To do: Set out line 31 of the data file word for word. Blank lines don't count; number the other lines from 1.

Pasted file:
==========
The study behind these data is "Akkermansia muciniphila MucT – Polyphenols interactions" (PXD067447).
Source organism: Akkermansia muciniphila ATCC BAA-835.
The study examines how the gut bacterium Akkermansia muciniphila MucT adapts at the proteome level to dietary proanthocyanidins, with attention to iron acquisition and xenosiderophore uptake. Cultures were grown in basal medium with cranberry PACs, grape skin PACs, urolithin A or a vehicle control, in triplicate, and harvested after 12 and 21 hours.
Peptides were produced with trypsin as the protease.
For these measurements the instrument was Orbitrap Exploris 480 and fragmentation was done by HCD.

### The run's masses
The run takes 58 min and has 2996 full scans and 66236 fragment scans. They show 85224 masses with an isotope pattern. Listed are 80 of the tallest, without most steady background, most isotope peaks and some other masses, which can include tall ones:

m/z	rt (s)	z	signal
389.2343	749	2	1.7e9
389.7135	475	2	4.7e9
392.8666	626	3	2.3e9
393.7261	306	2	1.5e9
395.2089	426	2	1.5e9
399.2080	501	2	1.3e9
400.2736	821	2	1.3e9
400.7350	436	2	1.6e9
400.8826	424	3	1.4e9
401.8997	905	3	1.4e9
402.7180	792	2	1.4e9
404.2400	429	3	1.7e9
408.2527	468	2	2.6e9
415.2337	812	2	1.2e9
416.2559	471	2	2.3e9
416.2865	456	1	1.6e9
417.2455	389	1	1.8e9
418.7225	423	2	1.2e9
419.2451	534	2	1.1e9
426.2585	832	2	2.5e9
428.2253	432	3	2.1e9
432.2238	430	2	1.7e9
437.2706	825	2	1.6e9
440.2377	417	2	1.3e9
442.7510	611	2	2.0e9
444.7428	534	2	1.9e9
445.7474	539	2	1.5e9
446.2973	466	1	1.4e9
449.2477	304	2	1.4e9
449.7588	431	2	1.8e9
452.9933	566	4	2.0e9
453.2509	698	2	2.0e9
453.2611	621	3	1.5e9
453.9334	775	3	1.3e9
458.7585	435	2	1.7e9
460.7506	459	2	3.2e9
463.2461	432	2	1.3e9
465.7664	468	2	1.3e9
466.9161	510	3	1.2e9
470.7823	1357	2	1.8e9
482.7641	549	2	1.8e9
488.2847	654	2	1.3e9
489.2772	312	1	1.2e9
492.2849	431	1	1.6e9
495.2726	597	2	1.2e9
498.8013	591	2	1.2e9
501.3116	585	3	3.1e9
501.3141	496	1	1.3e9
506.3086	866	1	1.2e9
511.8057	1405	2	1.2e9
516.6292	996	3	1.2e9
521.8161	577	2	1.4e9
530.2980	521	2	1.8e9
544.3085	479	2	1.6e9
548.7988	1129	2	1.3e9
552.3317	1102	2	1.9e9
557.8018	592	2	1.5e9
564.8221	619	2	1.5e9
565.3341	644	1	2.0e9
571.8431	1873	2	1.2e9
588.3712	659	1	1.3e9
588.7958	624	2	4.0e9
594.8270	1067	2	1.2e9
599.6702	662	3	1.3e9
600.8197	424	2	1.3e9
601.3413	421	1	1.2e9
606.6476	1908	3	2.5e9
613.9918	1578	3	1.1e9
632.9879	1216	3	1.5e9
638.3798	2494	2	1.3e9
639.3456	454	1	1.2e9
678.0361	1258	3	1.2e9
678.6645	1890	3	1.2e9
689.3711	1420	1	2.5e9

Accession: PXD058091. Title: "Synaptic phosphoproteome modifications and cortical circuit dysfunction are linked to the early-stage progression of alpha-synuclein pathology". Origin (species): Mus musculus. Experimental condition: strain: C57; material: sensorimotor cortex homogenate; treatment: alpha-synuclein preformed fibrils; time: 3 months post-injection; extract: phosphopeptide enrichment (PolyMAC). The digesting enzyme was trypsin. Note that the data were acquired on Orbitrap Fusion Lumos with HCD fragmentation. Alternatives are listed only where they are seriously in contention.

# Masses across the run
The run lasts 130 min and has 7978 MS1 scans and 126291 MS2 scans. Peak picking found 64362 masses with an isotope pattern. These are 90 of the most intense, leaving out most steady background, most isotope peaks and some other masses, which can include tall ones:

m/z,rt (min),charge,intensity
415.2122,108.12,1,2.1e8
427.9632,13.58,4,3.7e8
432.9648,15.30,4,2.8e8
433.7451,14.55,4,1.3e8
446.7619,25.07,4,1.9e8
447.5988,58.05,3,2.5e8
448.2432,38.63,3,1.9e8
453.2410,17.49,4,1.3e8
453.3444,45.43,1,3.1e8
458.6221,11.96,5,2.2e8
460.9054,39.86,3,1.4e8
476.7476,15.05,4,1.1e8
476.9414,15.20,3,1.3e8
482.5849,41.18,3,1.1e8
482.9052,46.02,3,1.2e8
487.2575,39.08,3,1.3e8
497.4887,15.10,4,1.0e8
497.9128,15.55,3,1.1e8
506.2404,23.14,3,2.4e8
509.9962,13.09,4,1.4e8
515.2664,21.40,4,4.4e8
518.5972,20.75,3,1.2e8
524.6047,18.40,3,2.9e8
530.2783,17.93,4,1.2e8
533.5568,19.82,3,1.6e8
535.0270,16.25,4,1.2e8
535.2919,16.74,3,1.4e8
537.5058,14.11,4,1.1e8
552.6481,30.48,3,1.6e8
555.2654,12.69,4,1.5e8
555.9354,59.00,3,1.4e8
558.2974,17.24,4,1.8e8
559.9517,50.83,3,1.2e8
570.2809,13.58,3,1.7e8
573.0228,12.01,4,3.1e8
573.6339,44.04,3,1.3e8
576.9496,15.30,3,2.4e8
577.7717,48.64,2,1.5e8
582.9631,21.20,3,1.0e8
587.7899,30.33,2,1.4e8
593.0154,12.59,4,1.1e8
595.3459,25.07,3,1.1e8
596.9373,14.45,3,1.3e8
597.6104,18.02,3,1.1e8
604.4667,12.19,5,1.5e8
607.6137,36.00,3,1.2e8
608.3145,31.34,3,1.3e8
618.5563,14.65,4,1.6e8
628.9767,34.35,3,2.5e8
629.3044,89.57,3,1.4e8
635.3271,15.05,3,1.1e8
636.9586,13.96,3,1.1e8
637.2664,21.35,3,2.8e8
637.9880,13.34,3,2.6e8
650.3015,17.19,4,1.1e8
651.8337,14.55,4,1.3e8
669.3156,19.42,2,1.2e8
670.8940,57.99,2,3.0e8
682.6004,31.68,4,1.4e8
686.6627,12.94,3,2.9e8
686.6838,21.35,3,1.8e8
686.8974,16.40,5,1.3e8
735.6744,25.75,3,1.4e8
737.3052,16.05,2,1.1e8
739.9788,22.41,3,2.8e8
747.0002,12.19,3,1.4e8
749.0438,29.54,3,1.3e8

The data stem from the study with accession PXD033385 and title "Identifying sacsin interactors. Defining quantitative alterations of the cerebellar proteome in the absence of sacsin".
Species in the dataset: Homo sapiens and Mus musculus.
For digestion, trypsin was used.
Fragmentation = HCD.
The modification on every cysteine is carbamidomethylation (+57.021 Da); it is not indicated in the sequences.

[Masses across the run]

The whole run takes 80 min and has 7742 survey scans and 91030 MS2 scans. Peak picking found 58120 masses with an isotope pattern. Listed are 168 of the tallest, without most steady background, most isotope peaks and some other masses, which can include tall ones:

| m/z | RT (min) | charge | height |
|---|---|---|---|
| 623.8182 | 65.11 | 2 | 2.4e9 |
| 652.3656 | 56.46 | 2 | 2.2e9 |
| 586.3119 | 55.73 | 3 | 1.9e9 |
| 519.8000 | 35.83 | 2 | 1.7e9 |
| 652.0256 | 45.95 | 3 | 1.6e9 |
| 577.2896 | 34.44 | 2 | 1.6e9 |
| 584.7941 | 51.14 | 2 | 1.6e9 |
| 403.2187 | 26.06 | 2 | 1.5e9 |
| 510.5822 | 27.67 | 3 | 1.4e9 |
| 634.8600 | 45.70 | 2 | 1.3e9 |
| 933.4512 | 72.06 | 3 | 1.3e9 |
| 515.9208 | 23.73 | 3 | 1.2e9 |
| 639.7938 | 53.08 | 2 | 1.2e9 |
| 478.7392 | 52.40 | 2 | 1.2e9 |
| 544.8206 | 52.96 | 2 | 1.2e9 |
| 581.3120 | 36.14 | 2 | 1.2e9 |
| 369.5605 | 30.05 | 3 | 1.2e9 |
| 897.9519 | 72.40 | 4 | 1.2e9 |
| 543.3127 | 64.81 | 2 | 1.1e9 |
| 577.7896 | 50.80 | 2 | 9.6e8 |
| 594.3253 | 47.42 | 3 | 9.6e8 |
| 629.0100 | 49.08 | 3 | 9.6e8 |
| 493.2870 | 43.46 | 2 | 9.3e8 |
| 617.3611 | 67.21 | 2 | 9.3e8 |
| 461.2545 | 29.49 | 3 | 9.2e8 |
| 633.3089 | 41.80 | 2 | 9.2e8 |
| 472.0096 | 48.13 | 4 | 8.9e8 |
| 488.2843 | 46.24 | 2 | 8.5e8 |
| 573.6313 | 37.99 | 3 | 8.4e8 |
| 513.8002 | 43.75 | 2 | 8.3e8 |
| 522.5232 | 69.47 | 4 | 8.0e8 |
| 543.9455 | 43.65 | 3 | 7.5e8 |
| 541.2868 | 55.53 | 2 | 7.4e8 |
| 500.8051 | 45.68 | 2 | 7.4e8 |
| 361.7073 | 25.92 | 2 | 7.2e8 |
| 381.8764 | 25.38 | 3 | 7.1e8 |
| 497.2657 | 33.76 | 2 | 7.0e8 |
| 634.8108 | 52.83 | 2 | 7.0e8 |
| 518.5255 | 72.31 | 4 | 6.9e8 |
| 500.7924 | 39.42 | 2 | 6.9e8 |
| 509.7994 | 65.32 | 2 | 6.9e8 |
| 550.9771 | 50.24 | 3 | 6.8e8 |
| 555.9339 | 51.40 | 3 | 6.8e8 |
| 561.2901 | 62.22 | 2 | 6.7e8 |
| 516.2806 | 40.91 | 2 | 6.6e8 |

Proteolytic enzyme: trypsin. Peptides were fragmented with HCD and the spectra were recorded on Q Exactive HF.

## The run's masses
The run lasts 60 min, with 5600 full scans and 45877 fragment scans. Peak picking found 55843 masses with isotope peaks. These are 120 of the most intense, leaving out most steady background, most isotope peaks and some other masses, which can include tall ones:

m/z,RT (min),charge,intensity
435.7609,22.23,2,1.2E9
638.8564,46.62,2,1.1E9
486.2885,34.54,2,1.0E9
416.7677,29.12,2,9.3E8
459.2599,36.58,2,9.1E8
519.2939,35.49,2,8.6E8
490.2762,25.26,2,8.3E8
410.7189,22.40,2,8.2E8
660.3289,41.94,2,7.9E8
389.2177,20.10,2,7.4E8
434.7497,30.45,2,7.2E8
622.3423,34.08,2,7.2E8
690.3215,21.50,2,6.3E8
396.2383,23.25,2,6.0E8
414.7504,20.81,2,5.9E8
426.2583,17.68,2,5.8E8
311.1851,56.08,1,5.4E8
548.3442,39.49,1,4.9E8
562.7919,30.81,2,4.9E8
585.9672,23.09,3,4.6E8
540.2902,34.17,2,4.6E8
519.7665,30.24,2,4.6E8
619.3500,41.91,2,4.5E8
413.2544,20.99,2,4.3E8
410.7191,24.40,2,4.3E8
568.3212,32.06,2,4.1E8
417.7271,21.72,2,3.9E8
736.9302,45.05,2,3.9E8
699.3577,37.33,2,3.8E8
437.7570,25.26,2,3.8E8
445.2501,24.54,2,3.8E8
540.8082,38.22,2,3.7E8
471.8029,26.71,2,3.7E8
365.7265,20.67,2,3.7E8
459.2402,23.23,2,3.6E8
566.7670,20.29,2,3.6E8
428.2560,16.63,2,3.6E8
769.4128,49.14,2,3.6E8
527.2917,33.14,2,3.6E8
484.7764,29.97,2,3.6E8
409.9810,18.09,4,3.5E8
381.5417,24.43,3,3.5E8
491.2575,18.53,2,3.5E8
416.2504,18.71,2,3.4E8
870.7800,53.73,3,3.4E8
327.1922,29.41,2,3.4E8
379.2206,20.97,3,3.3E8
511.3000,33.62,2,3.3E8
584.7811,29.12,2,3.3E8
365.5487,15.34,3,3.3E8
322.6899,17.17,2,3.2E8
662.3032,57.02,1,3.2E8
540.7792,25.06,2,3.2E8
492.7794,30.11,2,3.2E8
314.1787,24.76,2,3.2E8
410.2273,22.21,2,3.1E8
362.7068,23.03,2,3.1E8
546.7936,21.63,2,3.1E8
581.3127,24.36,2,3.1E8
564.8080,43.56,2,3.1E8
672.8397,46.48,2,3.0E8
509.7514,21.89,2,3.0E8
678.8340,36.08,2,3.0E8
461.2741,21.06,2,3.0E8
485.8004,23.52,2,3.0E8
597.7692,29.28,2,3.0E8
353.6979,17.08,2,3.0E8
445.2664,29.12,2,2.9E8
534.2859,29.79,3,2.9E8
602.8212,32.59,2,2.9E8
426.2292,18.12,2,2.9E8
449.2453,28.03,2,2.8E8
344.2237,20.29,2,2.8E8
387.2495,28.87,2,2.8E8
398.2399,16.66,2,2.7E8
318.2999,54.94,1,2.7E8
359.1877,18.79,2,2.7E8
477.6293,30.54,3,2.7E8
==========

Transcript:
437.2706	825	2	1.6e9